One of the distinguishing features of the seas and oceans is their salinity. The average salinity of the world's oceans is approx. 35-36 ‰ (promille - one-thousandth of something). This means that in one litre of seawater 35-36 g is the salts dissolved in it. It is estimated that if these salts crystallized, they would cover the entire surface of the earth with a layer thicker than 100 m. But it is not only our familiar sodium chloride (table salt) but salts of various chemical elements - magnesium, potassium, calcium, copper, manganese, iron, etc. It is safe to say that seawater contains the full range of the earth's chemical diversity.
But where do the salts in seawater come from?
Most of the salts come from the land. Rainwater and groundwater, river and lake waters are in constant contact with land rocks. They interact with them and in the process, various chemical compounds are formed, including a large number of salts. And by virtue of the eternal water cycle, sooner or later they find themselves in the seas and oceans.
The seas and oceans also "produce" their own salts. Land-like reactions occur on the seabed, especially where seawater comes in contact with a rock base. But also waters springing from the bowels of the earth, which are in contact with the rocks that make up the earth's crust.
But then why doesn't the salinity increase?
The main reason is that the reverse process takes place - the salts of seawater interact with the rocks and crystallize or turn into insoluble minerals and compounds that settle to the bottom. And so an equilibrium is reached between the formation of new amounts of salts and their mineralization.
But still, there are seas with different salinity?
Yes - the Black Sea is one of them - it has an average salinity of 17.3 ‰, which defines it as moderately salty. The reasons for this are both in his historical past and in the present. The Black Sea has formed about 8000-10 000 years ago, as a result of the formation of a connection between the existing remains of the ancient Sarmatian Sea (a vast freshwater body stretching from Central Asia to Central Europe). Then, probably due to a large earthquake and heavy rainfall, the present-day Bosphorus Strait was formed, connecting the Black Sea with the Sea of Marmara (Part of the Mediterranean Sea). The waters of the latter began to invade the territory of the present Black Sea and shape its modern appearance. And so gradually its salinity increases. But not enough to be equal to that in the Mediterranean - a very small volume of water comes from the Mediterranean to the Black Sea, due to currents and the profile of the Bosphorus. Apart from that, three of Europe's largest rivers, the Danube, the Dnieper and the Don, flow into the Black Sea, carrying large volumes of freshwater, and evaporation is too low to allow salinity to increase.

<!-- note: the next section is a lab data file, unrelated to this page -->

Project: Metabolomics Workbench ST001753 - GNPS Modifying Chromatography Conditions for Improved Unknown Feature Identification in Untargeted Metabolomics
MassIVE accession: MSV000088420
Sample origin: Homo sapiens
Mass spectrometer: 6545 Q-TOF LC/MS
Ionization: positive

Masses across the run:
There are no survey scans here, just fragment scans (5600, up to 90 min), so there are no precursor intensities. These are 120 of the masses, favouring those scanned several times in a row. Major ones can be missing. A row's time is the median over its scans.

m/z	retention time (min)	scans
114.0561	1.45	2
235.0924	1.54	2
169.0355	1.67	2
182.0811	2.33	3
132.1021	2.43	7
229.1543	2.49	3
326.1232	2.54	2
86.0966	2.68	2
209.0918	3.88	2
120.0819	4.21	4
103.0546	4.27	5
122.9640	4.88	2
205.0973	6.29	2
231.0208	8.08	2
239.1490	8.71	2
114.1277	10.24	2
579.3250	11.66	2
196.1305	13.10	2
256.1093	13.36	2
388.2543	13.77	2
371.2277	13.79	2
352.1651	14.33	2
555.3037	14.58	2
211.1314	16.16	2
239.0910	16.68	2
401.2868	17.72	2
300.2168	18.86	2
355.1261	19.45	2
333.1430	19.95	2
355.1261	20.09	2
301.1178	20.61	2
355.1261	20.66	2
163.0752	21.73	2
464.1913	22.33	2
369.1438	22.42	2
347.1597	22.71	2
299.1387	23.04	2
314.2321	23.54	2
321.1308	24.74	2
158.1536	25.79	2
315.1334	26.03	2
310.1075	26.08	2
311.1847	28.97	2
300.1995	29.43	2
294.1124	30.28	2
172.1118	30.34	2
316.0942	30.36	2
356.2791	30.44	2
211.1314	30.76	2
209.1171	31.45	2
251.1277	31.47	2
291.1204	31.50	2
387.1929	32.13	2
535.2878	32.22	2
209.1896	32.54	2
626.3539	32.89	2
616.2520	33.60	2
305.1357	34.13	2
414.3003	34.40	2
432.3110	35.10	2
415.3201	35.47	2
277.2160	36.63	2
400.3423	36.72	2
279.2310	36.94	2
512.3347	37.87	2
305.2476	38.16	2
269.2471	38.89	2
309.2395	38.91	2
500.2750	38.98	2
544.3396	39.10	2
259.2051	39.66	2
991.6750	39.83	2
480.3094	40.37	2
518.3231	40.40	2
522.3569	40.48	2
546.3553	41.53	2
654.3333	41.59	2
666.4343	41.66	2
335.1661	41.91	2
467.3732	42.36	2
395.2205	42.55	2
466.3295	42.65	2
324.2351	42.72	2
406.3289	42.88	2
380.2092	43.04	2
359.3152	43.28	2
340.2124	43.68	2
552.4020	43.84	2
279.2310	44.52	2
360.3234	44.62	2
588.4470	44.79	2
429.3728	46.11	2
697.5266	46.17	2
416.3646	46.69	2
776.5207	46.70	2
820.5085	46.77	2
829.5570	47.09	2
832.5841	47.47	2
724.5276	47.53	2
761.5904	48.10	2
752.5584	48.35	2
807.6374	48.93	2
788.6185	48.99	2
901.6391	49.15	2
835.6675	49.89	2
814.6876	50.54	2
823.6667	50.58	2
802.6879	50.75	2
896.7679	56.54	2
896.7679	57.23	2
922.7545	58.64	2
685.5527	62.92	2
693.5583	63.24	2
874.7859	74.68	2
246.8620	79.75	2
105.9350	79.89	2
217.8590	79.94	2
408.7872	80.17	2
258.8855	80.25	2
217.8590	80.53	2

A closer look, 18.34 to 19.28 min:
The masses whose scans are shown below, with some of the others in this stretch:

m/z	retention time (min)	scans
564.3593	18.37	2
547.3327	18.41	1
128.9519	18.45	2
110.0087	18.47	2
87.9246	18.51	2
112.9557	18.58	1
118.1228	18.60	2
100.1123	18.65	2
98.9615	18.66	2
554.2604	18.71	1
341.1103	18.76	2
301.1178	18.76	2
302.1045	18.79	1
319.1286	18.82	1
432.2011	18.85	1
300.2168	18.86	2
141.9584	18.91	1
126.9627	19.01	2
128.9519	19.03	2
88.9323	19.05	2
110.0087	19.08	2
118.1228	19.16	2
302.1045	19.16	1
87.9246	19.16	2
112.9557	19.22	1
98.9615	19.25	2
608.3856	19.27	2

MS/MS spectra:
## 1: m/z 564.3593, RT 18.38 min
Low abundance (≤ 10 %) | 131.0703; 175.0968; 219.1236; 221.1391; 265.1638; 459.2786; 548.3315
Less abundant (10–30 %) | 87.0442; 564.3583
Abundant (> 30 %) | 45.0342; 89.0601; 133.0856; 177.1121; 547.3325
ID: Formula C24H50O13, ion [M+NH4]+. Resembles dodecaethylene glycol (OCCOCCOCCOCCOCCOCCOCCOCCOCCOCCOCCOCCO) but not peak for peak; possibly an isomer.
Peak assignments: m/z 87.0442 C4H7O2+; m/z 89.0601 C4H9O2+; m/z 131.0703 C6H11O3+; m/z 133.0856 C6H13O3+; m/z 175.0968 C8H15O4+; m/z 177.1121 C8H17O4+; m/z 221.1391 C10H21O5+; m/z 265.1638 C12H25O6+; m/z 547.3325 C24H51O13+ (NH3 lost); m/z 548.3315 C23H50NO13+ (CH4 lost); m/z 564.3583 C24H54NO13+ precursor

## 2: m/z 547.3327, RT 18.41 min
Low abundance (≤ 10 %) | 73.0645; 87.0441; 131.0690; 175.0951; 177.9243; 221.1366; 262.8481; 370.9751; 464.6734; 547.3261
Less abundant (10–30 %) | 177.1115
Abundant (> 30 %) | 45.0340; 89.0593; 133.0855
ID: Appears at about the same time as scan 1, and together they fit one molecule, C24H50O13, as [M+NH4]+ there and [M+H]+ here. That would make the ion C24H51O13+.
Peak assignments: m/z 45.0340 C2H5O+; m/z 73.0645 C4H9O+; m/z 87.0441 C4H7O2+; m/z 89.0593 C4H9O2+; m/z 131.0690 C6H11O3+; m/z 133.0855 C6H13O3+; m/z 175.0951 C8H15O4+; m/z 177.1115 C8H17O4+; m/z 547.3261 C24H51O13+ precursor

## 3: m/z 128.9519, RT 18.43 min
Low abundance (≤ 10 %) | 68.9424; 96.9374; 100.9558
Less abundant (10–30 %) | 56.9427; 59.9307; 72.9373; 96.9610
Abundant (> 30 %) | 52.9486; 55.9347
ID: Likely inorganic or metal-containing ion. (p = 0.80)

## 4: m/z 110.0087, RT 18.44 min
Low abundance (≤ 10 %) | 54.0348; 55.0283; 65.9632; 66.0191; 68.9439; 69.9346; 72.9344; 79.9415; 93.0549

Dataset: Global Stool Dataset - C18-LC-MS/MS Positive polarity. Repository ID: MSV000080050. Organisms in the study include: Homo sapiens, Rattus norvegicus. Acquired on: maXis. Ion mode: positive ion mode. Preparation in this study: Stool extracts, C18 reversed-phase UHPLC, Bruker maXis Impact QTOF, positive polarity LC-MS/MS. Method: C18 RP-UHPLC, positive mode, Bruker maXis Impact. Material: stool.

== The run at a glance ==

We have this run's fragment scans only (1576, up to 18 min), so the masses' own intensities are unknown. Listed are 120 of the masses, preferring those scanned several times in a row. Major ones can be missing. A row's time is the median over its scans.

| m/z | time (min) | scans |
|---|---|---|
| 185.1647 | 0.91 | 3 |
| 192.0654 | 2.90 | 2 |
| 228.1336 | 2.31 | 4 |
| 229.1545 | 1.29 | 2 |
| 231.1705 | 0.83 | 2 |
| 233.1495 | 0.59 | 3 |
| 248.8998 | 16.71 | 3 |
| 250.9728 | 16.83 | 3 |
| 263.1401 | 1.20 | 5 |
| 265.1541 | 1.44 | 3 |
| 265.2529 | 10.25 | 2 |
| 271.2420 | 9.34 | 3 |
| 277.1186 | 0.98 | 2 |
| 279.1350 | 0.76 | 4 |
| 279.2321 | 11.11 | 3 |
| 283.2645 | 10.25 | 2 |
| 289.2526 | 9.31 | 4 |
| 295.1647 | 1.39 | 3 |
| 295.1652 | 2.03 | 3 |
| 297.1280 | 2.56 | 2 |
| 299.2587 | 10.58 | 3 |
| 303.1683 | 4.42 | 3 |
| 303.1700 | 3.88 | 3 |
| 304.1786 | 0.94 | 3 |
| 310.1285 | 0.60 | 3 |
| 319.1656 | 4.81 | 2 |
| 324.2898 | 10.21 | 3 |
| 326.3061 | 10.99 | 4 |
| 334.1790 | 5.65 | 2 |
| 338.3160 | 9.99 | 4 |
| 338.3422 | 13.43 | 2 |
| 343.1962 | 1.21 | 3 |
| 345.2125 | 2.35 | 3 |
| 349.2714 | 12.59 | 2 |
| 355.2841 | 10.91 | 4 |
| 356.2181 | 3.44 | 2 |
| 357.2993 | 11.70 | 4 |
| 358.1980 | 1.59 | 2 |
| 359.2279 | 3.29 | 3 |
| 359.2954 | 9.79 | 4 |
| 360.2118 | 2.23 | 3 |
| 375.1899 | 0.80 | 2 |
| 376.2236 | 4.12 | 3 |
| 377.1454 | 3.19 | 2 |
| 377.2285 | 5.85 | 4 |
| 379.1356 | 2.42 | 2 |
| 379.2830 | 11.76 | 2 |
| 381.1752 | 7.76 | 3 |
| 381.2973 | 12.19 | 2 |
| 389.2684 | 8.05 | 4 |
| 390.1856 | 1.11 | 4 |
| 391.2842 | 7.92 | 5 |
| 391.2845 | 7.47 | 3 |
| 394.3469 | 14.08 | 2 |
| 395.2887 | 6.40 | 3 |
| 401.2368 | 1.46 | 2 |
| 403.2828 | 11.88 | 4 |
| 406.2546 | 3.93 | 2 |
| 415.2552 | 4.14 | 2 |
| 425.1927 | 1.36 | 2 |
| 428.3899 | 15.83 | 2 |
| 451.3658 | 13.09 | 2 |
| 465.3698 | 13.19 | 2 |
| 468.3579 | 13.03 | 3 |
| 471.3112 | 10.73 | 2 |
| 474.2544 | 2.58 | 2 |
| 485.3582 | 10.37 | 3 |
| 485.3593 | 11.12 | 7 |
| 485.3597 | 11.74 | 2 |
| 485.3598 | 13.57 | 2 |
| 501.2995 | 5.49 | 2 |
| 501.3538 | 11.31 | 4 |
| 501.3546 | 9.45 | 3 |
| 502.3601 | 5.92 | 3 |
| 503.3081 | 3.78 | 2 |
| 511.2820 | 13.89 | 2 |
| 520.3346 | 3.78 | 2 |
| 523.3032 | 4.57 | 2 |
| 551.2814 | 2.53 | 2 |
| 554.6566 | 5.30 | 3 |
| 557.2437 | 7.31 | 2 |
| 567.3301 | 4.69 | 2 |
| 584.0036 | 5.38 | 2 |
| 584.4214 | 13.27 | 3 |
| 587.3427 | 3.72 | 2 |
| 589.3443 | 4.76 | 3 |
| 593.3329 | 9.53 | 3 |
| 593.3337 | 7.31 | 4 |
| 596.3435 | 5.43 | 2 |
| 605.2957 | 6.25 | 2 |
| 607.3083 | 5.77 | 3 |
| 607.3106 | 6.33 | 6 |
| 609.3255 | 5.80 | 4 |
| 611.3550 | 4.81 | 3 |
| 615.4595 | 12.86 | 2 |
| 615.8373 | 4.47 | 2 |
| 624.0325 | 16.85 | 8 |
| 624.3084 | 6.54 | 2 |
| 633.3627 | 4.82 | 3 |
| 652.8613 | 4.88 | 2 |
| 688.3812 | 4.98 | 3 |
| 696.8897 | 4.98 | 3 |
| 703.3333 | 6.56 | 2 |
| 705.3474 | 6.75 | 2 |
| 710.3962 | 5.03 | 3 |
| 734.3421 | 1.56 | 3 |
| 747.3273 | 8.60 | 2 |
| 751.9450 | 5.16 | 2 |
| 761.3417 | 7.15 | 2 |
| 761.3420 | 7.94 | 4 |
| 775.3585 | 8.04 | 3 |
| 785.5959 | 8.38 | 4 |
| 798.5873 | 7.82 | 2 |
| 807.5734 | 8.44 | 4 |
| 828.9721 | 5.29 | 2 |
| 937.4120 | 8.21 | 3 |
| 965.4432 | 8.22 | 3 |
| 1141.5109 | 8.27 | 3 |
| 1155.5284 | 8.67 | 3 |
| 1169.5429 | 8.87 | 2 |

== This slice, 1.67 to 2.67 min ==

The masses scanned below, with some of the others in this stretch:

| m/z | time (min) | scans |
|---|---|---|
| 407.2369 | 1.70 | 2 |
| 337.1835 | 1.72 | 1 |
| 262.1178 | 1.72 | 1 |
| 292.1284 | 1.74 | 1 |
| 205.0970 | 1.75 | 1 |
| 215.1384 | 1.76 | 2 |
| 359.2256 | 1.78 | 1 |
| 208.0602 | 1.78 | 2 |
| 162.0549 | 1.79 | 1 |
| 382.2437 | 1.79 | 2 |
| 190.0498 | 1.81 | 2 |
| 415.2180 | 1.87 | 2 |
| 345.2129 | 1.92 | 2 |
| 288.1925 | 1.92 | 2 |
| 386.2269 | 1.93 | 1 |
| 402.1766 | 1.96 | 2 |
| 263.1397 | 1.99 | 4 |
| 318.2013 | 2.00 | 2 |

Other seas are much saltier, for example, the legendary Dead Sea has a salinity of up to 350 ‰ (one-third of the volume of waterfalls on the salts in it). This is because the Jordan River flows into the Dead Sea, carrying large amounts of sediments of clay, sand, rock salt and gypsum, which settle to the bottom. The Dead Sea is a stagnant lake - its water regime is due only to evaporation, which is remarkable here - in summer temperatures exceed 50oC.
And Atanasovsko Lake?
Although Atanasovsko Lake is a coastal reservoir, its existence is inextricably linked to the sea. It is known that in the past it was a slightly salty lake - estuary, into which flowed three main tributaries - Azmakdere, Kurbardere and Dermen Dere. As a solution to eradicate the then deadly malaria in 1906, its transformation into salt pans began. The inflow of the three rivers into the lake was stopped, and their waters were directed to flow into the Black Sea. On the other hand, an artificial connection with the Black Sea has been established through a dug canal. Fresh sea waters enter the lake through it, which is the main reason to know Atanasovsko Lake as it is today - a coastal lagoon. And part of Atanasovsko Lake has salinity close to that in the Dead Sea - over 300 ‰! The life of Atanasovsko Lake depends on the sea waters - on the one hand for the production of sea salt - an indispensable natural product for man, and on the other - for its unique ecosystem to function.
But is there life in such extreme salinity?
Yes! As amazing as it is, there are a number of organisms that have adapted and successfully live in this terrifying salinity. They have developed a number of impressive mechanisms to deal with the harmful effects of salts in water - they produce specific substances to maintain their homeostasis, accumulate large concentrations of salts in their body or can be inactive adverse periods. In Atanasovsko Lake such emblematic species are the microscopic red alga - Dunaliella, which gives the water its red colour, the salt shrimp - the favourite food of the flamingo and other feathered inhabitants of the lake and the glasswort - the only plant surviving in the scorching conditions of the high.